The LA Times article below came up on the Slow Food blog today. It explains a paradox that I think about frequently when I shop at Whole Foods. Michael Pollan detailed the paradox in his first book on food politics, The Omnivore's Dilemma. Apparently Whole Foods did some serious damage control with its employees after Omnivore came out. I have a student who works there -- she said the management team got them all together to refute some of the negative arguments Pollan makes about Whole Foods in the book. They do sell produce from small family farms now, and our store has started offering grass fed beef, as well. They offer organic versions of almost every kind of produce in the store, giving consumers the opportunity to choose produce that doesn't contribute to the toxicity of our soil and water. They also donate thousands of dollars every quarter to our community and encourage customers to donate also.

Still, Whole Foods has a much larger carbon footprint than, say, our local farmer's market, our CSA, or our little co-op where we pick up our milk and buy beef and wheat. In turn, though, Whole Foods offers variety and convenience that I can't get any other way. I shop there a lot, mostly because it's so close to Brynn's school that it's easy to stop in whenever I need to. Next year (when I go back to only leaving the west side of the city once a week) my trips to Whole Foods will become fewer and farther between. My errands will go back to being efficient trips like they were before I started driving to the other side of town ten or more times a week. I'm looking forward to improving my carbon footprint.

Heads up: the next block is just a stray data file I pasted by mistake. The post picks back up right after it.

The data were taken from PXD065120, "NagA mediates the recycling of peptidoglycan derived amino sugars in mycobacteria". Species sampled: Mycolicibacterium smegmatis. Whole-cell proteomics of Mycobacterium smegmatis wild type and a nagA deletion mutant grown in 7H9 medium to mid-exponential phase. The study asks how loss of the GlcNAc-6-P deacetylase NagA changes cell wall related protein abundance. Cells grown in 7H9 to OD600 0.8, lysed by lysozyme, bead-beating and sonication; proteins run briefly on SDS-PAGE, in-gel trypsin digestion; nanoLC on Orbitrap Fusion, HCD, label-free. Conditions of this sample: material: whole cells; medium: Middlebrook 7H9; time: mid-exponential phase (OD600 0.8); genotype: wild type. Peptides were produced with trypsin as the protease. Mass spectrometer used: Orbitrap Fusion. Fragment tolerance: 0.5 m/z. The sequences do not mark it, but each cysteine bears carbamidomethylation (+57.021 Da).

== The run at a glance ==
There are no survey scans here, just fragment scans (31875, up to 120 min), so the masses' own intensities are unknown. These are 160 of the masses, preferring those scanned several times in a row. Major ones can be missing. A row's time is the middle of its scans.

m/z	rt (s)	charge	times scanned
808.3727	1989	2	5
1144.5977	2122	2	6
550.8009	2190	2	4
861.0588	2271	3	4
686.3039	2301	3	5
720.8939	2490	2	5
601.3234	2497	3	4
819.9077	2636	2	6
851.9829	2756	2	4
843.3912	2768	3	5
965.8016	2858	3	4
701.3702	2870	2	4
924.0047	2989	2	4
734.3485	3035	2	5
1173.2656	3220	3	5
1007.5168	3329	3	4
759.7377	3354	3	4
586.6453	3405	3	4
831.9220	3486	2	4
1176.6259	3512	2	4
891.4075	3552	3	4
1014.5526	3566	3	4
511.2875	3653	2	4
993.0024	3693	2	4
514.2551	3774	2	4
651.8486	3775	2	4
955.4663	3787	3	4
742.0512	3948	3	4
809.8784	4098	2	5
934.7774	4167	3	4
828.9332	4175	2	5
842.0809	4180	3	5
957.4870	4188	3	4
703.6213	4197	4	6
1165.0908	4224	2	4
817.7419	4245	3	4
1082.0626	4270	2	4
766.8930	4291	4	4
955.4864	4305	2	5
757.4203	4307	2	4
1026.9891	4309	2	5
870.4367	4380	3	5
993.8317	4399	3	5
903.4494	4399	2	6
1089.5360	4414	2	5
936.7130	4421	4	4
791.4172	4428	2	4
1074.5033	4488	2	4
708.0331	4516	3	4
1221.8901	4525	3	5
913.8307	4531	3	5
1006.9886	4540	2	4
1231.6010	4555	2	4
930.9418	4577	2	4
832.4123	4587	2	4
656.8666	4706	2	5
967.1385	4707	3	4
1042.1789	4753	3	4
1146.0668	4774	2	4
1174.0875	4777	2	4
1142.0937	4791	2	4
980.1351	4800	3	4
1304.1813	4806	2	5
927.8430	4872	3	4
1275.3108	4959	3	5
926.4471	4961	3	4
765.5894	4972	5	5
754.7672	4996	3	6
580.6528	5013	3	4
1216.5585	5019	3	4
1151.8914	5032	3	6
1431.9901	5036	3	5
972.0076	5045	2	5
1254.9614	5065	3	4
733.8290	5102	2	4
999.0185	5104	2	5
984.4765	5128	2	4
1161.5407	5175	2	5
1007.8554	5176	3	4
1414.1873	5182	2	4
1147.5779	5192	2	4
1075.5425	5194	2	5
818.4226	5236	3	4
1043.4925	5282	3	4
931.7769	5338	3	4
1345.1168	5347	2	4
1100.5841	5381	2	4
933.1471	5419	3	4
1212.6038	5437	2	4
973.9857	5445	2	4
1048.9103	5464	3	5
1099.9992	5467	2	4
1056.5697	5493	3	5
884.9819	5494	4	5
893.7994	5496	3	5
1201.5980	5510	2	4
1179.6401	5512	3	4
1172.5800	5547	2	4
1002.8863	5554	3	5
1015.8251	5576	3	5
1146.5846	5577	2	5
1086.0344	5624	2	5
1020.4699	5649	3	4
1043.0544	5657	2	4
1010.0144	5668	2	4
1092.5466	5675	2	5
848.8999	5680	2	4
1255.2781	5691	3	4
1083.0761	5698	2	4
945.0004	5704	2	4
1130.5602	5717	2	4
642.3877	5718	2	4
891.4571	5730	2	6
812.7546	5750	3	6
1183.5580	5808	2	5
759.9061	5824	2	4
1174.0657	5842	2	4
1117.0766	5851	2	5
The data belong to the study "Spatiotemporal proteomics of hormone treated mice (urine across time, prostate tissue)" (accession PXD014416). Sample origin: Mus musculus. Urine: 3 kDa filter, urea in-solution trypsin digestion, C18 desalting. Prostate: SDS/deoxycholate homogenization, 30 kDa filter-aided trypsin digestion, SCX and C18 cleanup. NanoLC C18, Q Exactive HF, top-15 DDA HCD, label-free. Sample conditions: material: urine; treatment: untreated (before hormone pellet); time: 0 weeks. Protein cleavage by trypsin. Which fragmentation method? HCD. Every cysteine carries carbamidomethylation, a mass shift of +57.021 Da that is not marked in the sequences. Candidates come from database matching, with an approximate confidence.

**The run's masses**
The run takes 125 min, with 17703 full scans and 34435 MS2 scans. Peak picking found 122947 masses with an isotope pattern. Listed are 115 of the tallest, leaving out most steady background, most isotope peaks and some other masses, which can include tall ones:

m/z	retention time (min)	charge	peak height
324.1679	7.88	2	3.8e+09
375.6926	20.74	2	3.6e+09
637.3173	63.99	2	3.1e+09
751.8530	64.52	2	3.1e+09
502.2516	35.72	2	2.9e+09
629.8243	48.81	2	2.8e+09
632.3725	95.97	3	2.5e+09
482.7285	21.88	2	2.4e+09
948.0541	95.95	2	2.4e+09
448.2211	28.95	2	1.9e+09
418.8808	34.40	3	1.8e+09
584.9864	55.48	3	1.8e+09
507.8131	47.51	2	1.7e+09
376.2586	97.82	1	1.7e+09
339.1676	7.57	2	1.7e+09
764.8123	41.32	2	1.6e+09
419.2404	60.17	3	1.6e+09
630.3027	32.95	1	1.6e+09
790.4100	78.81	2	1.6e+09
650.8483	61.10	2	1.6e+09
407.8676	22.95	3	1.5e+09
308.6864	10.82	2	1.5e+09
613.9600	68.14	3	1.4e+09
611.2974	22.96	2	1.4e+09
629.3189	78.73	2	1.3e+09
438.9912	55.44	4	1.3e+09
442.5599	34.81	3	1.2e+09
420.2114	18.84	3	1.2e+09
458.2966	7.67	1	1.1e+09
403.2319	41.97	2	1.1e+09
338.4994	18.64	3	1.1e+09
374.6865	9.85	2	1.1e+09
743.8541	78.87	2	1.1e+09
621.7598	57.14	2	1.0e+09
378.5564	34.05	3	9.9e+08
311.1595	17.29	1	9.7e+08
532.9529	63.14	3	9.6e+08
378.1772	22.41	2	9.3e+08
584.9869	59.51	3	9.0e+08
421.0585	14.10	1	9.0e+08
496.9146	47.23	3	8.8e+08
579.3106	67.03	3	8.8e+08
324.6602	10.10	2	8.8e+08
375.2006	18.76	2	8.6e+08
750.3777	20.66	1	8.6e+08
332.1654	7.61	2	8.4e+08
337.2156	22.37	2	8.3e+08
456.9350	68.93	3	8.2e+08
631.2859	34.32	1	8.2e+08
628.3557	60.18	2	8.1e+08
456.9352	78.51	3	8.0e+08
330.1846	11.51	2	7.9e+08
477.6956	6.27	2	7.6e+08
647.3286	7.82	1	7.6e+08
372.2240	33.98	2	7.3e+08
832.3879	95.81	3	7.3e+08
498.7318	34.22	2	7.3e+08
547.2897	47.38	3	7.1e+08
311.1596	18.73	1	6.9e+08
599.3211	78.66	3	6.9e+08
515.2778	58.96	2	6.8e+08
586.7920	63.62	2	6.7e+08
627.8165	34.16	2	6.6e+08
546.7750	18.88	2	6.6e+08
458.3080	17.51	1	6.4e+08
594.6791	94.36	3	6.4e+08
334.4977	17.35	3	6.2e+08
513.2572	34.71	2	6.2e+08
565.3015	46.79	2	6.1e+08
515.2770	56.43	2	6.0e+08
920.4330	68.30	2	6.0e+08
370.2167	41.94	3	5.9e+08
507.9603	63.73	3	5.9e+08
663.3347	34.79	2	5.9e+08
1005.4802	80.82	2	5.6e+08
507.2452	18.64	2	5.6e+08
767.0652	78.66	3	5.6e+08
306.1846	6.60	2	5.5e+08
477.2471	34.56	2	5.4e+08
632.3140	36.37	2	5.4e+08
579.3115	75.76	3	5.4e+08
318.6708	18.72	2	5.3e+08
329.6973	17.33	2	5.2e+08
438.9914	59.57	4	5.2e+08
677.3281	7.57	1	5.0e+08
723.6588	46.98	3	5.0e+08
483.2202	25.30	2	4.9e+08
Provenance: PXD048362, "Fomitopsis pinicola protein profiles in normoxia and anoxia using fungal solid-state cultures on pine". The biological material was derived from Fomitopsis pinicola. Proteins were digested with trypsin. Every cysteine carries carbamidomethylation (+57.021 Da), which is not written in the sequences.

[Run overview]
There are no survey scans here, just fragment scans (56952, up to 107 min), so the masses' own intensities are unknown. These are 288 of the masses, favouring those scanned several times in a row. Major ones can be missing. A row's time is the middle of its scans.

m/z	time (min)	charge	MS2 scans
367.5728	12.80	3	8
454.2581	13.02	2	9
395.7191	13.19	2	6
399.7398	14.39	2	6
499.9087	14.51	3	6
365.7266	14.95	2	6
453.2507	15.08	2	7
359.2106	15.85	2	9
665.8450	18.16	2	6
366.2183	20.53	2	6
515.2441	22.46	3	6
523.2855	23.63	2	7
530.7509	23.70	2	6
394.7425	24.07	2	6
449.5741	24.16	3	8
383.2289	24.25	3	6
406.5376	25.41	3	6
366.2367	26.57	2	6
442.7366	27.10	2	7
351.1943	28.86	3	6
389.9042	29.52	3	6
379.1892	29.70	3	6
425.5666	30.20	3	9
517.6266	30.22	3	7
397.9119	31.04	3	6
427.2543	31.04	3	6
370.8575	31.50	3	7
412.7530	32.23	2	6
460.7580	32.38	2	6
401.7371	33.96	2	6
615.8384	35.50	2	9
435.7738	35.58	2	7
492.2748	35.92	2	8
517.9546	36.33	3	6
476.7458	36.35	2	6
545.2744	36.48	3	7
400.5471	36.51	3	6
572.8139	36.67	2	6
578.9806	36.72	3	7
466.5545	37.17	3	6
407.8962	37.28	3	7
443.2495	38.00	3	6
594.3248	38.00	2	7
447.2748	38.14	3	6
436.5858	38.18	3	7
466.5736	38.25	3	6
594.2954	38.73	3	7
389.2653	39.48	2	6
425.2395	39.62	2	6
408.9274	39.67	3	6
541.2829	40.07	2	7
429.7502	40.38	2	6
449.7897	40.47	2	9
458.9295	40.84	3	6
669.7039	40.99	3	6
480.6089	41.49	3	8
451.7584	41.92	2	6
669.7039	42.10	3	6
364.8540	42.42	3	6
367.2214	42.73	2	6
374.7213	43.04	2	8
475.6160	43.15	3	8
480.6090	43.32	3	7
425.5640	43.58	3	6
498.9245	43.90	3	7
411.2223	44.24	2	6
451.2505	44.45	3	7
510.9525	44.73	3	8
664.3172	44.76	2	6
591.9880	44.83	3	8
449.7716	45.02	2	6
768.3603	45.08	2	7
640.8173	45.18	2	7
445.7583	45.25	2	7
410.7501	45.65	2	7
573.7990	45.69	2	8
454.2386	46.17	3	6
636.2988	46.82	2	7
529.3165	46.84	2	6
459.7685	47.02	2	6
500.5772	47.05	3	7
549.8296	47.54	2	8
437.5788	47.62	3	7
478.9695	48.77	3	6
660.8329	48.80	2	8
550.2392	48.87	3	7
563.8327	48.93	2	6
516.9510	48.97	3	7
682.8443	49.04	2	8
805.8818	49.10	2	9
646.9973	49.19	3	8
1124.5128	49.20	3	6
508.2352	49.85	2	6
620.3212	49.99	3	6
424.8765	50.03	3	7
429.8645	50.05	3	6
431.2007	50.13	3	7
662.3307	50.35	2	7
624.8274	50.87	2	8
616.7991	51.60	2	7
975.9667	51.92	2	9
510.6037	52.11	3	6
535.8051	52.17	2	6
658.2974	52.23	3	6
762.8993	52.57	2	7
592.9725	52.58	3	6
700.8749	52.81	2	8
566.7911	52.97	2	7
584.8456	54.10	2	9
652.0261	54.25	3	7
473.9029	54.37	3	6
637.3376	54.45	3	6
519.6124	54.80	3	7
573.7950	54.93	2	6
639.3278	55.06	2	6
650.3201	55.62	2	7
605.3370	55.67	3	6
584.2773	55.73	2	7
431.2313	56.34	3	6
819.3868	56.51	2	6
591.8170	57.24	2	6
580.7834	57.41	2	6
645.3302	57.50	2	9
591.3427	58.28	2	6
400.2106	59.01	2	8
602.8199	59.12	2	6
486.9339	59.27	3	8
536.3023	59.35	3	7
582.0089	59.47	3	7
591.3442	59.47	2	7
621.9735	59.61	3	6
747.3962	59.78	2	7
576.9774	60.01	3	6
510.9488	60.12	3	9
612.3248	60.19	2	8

Pasadena’s Whole Foods Market: Is It Sustainable Design?

The giant supermarket on Arroyo Parkway calls itself eco-friendly, but it may be too much of a good thing.

By Christopher Hawthorne
Los Angeles Times Staff Writer

April 6, 2008

The massive new Whole Foods Market on Arroyo Parkway in Pasadena represents the height of one-upmanship in Southern California's increasingly competitive grocery store trade. I'll see your three brands of soy milk, it says cockily to Fresh & Easy, and raise you two.

But the store is even more striking for what it says about the similar discontents plaguing the organic food and green architecture movements. The way they come together in this Whole Foods--a piece of green architecture designed to hold an organic food emporium--suggests that both may need to adjust their priorities. Or at least start acknowledging that they've become victims of their own success.